“Some may more quietly commemorate the suffering, struggle, and sacrifice that has triumphed over much of what was wrong with the original document, and observe the anniversary with hopes not realized and promises not fulfilled. I plan to celebrate the bicentennial of the Constitution as a living document, including the Bill of Rights and the other amendments protecting individual freedoms and human rights.”
He retired from the Supreme Court in 1991, and was reportedly unhappy that it would fall to President George H. W. Bush to name his replacement. Bush nominated Clarence Thomas to replace Marshall.
Marshall died of heart failure at the National Naval Medical Center in Bethesda, Maryland, at 2:58 p.m. on January 24, 1993 at the age of 84. He is buried in Arlington National Cemetery. His second wife and their two sons survived him
On November 30, 1993, Justice Marshall was posthumously awarded the Presidential Medal of Freedom by President Bill Clinton.
1363 – Beginning date of the Battle of Lake Poyang; the forces of two Chinese rebel leaders- Chen Youliang and Zhu Yuanzhang-are pitted against each other in what is one of the largest naval battles in history, during the last decade of the ailing, Mongol-led Yuan Dynasty.
1574 – Guru Ram Das became the Fourth Sikh Guru/Master.
1590 – Tokugawa Ieyasu enters Edo Castle. (Traditional Japanese date: August 1, 1590)
1791 – HMS Pandora sank after running aground on a reef the previous day.
1799 – Capture of the entire Dutch fleet by British forces under the command of Sir Ralph Abercromby and Admiral Sir Charles Mitchell during the Second Coalition of the French Revolutionary Wars.
1800 – Gabriel Prosser leads a slave rebellion in Richmond, Virginia
1813 – Battle of Kulm: French forces defeated by Austrian-Prussian-Russian alliance.
1813 – Creek War: Creek Red Sticks carried out the Fort Mims Massacre.
1835 – Melbourne, Australia is founded.
1836 – The city of Houston is founded by Augustus Chapman Allen and John Kirby Allen
1862 – American Civil War: Battle of Richmond: Confederates under Edmund Kirby Smith rout a Union army under General Horatio Wright.
1862 – American Civil War: Union forces are defeated in Second Battle of Bull Run.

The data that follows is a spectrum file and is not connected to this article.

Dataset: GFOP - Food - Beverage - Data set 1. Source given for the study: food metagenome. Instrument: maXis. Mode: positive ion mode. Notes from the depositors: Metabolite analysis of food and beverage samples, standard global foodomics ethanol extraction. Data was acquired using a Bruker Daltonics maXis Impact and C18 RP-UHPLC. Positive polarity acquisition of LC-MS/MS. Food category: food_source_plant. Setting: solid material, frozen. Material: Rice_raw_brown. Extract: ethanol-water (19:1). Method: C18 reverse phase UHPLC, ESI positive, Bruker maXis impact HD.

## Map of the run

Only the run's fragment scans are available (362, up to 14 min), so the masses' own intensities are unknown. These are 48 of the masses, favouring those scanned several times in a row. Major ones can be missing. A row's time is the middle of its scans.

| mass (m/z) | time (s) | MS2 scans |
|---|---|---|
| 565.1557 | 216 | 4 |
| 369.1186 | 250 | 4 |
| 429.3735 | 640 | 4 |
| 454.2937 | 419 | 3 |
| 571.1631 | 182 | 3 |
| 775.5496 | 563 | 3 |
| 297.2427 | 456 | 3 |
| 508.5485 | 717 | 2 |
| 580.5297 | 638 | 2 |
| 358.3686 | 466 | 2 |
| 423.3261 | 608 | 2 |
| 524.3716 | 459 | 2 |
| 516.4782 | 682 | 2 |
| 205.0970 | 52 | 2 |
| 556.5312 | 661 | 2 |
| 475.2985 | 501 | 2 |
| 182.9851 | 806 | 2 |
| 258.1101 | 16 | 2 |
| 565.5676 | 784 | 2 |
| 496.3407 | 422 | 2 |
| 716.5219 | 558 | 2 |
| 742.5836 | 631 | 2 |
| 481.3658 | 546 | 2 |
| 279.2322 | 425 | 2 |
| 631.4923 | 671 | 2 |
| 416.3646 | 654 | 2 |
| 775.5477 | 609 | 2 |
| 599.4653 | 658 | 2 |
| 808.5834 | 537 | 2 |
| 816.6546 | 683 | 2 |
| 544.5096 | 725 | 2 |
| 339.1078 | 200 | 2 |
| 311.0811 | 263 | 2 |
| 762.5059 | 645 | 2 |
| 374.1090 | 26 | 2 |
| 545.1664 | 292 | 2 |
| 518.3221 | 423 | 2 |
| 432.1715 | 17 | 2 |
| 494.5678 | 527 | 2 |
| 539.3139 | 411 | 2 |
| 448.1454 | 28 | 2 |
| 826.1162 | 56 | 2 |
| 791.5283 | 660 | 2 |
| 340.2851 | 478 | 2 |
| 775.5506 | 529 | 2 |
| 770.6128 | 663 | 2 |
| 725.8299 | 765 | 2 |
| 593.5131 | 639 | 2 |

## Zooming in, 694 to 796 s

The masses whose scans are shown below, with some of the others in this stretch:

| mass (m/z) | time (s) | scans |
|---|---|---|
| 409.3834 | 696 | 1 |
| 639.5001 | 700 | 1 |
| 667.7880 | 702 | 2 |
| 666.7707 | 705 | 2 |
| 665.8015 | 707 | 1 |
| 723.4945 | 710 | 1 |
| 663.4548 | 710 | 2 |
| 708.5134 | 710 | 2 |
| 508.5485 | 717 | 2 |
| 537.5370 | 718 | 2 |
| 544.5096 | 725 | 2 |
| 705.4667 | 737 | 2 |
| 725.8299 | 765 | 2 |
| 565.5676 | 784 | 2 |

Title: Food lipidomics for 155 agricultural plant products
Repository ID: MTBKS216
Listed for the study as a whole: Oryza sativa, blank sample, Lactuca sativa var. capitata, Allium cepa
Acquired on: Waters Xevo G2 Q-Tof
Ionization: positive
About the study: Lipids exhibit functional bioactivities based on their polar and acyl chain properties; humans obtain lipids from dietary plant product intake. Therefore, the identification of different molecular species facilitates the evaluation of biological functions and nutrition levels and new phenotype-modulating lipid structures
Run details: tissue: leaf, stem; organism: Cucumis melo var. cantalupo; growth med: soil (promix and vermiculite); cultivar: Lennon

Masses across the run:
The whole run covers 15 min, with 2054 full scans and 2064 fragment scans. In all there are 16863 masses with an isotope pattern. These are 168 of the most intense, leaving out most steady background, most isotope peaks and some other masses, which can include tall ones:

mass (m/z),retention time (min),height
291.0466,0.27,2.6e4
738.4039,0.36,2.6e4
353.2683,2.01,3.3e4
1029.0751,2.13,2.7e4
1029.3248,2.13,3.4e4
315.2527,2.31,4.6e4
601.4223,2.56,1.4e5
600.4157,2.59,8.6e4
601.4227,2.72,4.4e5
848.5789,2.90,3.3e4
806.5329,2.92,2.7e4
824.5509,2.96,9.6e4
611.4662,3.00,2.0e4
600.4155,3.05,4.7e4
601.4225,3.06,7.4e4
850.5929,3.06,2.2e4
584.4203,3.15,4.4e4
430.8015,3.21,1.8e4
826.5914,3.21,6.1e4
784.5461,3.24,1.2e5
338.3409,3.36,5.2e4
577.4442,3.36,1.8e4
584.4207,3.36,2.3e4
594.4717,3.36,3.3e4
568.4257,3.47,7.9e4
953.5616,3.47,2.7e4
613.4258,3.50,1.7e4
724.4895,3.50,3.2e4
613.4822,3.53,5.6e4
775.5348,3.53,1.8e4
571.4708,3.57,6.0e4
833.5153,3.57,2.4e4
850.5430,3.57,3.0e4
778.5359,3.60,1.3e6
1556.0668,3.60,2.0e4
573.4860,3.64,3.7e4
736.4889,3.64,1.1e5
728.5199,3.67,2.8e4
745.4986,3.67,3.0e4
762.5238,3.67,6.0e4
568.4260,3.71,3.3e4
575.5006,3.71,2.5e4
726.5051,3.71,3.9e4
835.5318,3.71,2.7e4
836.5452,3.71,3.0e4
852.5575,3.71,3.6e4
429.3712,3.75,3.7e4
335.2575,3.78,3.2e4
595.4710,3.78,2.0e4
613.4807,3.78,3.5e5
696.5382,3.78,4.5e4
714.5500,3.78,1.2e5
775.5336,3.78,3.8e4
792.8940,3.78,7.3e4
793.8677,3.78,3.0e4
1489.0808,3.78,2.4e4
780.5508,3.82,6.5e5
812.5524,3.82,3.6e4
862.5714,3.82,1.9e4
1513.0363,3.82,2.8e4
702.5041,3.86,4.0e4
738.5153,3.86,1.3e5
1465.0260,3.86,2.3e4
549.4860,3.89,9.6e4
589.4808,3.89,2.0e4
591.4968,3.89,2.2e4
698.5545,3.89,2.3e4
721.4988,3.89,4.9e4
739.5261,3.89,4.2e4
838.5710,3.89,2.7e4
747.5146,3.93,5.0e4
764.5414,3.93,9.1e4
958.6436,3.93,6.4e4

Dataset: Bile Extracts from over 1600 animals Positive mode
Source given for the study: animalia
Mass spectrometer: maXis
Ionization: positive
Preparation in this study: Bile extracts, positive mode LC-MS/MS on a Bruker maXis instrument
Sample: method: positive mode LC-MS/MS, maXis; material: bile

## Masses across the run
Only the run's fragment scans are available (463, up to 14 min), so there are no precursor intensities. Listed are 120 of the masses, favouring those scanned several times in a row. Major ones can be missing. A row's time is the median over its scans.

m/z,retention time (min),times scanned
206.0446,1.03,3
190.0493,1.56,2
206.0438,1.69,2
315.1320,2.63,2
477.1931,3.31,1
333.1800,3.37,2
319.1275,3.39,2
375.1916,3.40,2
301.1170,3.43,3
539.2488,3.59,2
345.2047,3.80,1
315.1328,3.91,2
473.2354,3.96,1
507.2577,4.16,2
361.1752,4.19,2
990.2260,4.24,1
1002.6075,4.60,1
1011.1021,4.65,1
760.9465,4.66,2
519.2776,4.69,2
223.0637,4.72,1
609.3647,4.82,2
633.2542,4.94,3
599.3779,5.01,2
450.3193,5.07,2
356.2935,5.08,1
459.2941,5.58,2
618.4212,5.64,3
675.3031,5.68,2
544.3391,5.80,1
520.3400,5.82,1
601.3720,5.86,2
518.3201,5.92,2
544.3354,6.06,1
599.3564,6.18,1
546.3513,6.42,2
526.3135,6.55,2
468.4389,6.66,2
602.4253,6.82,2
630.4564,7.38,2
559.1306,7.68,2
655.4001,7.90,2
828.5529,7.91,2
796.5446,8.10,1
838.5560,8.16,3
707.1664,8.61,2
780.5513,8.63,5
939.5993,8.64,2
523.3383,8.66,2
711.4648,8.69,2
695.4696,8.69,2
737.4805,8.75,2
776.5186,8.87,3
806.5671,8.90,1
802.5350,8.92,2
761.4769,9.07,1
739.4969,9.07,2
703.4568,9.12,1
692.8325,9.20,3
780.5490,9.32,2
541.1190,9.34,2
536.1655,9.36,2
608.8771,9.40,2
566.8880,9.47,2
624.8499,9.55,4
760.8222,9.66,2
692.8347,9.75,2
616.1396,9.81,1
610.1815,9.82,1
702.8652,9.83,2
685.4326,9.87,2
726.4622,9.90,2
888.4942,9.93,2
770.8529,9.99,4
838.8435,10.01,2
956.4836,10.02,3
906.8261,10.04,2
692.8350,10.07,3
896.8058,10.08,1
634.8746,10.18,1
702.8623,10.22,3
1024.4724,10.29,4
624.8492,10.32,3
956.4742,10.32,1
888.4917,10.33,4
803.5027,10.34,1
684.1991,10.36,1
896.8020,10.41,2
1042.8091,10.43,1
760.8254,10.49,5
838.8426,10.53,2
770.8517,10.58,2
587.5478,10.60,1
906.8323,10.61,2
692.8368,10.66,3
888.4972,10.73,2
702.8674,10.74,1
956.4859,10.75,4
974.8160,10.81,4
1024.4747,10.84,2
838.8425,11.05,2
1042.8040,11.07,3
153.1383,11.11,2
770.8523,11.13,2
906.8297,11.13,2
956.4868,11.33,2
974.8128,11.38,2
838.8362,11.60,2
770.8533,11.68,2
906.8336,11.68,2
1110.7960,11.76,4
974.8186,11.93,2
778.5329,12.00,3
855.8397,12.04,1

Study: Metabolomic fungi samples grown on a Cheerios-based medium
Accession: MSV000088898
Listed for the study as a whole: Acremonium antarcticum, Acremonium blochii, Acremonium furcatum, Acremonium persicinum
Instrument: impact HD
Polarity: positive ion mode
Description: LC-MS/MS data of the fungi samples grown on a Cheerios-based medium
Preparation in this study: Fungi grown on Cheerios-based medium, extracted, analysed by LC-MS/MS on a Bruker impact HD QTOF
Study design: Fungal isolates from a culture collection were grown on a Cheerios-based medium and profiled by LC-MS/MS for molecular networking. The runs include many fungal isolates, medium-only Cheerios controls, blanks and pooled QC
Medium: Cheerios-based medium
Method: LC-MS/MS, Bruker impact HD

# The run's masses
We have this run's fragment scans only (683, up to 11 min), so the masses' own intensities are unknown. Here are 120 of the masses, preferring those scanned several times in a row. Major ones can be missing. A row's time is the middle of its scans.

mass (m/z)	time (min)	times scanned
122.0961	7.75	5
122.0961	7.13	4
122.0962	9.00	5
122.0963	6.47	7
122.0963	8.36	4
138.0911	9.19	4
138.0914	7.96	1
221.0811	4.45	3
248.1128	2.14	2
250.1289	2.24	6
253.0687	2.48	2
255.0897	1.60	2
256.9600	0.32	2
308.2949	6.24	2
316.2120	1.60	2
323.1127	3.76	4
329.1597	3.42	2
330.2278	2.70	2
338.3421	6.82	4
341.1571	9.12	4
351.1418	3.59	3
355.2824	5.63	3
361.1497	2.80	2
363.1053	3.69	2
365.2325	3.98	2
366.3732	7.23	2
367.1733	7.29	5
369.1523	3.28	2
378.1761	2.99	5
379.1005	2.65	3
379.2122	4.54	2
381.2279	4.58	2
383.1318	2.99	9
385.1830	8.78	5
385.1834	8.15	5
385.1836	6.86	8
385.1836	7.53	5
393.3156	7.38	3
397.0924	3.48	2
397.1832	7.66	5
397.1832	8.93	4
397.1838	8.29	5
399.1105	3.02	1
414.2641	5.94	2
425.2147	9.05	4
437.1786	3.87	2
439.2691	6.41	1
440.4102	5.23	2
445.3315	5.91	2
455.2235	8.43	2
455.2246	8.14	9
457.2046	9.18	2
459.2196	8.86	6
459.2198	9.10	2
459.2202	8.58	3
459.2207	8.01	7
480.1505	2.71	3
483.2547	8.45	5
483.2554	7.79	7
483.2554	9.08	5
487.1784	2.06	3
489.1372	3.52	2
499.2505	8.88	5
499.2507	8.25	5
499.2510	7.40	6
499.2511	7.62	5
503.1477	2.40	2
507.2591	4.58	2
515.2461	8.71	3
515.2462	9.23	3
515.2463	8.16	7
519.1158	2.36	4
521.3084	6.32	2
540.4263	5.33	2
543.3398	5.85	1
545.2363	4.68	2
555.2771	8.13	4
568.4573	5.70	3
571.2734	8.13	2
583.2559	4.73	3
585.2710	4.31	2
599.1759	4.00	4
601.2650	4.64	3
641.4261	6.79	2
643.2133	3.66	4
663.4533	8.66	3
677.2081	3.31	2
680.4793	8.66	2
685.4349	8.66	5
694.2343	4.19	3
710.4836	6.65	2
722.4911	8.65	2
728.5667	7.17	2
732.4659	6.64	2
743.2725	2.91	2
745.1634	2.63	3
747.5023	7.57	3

1873 – Austrian explorers Julius von Payer and Karl Weyprecht discover the archipelago of Franz Joseph Land in the Arctic Sea.
1897 – The town of Ambiky is captured by France from Menabe in Madagascar.
1896 – Eight provinces in the Philippines are declared under martial law by the Spanish Governor General Ramon Blanco. These were Manila, Cavite, Bulacan, Pampanga, Nueva Ecija, Bataan, Laguna, and Batangas.
1909 – Burgess Shale fossils discovered by Charles Doolittle Walcott.
1914 – Battle of Tannenberg.
1918 – Fanny Kaplan shoots and seriously injures Bolshevik leader Vladimir Lenin. This, along with the assassination of Bolshevik senior official Moisei Uritsky days earlier, prompts the decree for Red Terror.
1922 – Battle of Dumlupinar, final battle in Greco-Turkish War (1919-1922) (“Turkish War of Independence”).
1942 – World War II: Battle of Alam Halfa begins.
1945 – Hong Kong is liberated from Japan by British Armed Forces.
1945 – Supreme Commander of the Allied Forces, General Douglas MacArthur lands at Atsugi Air Force Base.
1956 – Lake Pontchartrain Causeway opens.
1962 – Japan conducts a test of the NAMC YS-11, its first aircraft since the war and its only successful commercial aircraft from before or after the war.
1963 – Hotline between the leaders of the U.S.A. and the Soviet Union goes into operation.
1967 – Thurgood Marshall is confirmed as the first African American Justice of the United States Supreme Court.
1974 – A Belgrade-Dortmund express train derails at the main train station in Zagreb killing 153 passengers.
1974 – A powerful bomb explodes at the Mitsubishi Heavy Industries headquarters in Marunouchi, Tokyo, Japan. 8 killed, 378 injured. Eight left-wing activists are arrested on May 19, 1975 by Japanese authorities.
1984 – STS-41-D: The Space Shuttle Discovery takes off on its maiden voyage.
1995 – NATO launches Operation Deliberate Force against Bosnian Serb forces.
1998 – Second Congo War: Government troops and their Angolan and Zimbabwean allies recapture Matadi and the Inga dams in the western Democratic Republic of the Congo.
1999 – East Timor voted for independence from Indonesia in a referendum.
2003 – While being towed across the Barents Sea, the de-commissioned Russian submarine K-159 sinks, taking 9 of her crew and 800 kg of spent nuclear fuel with her.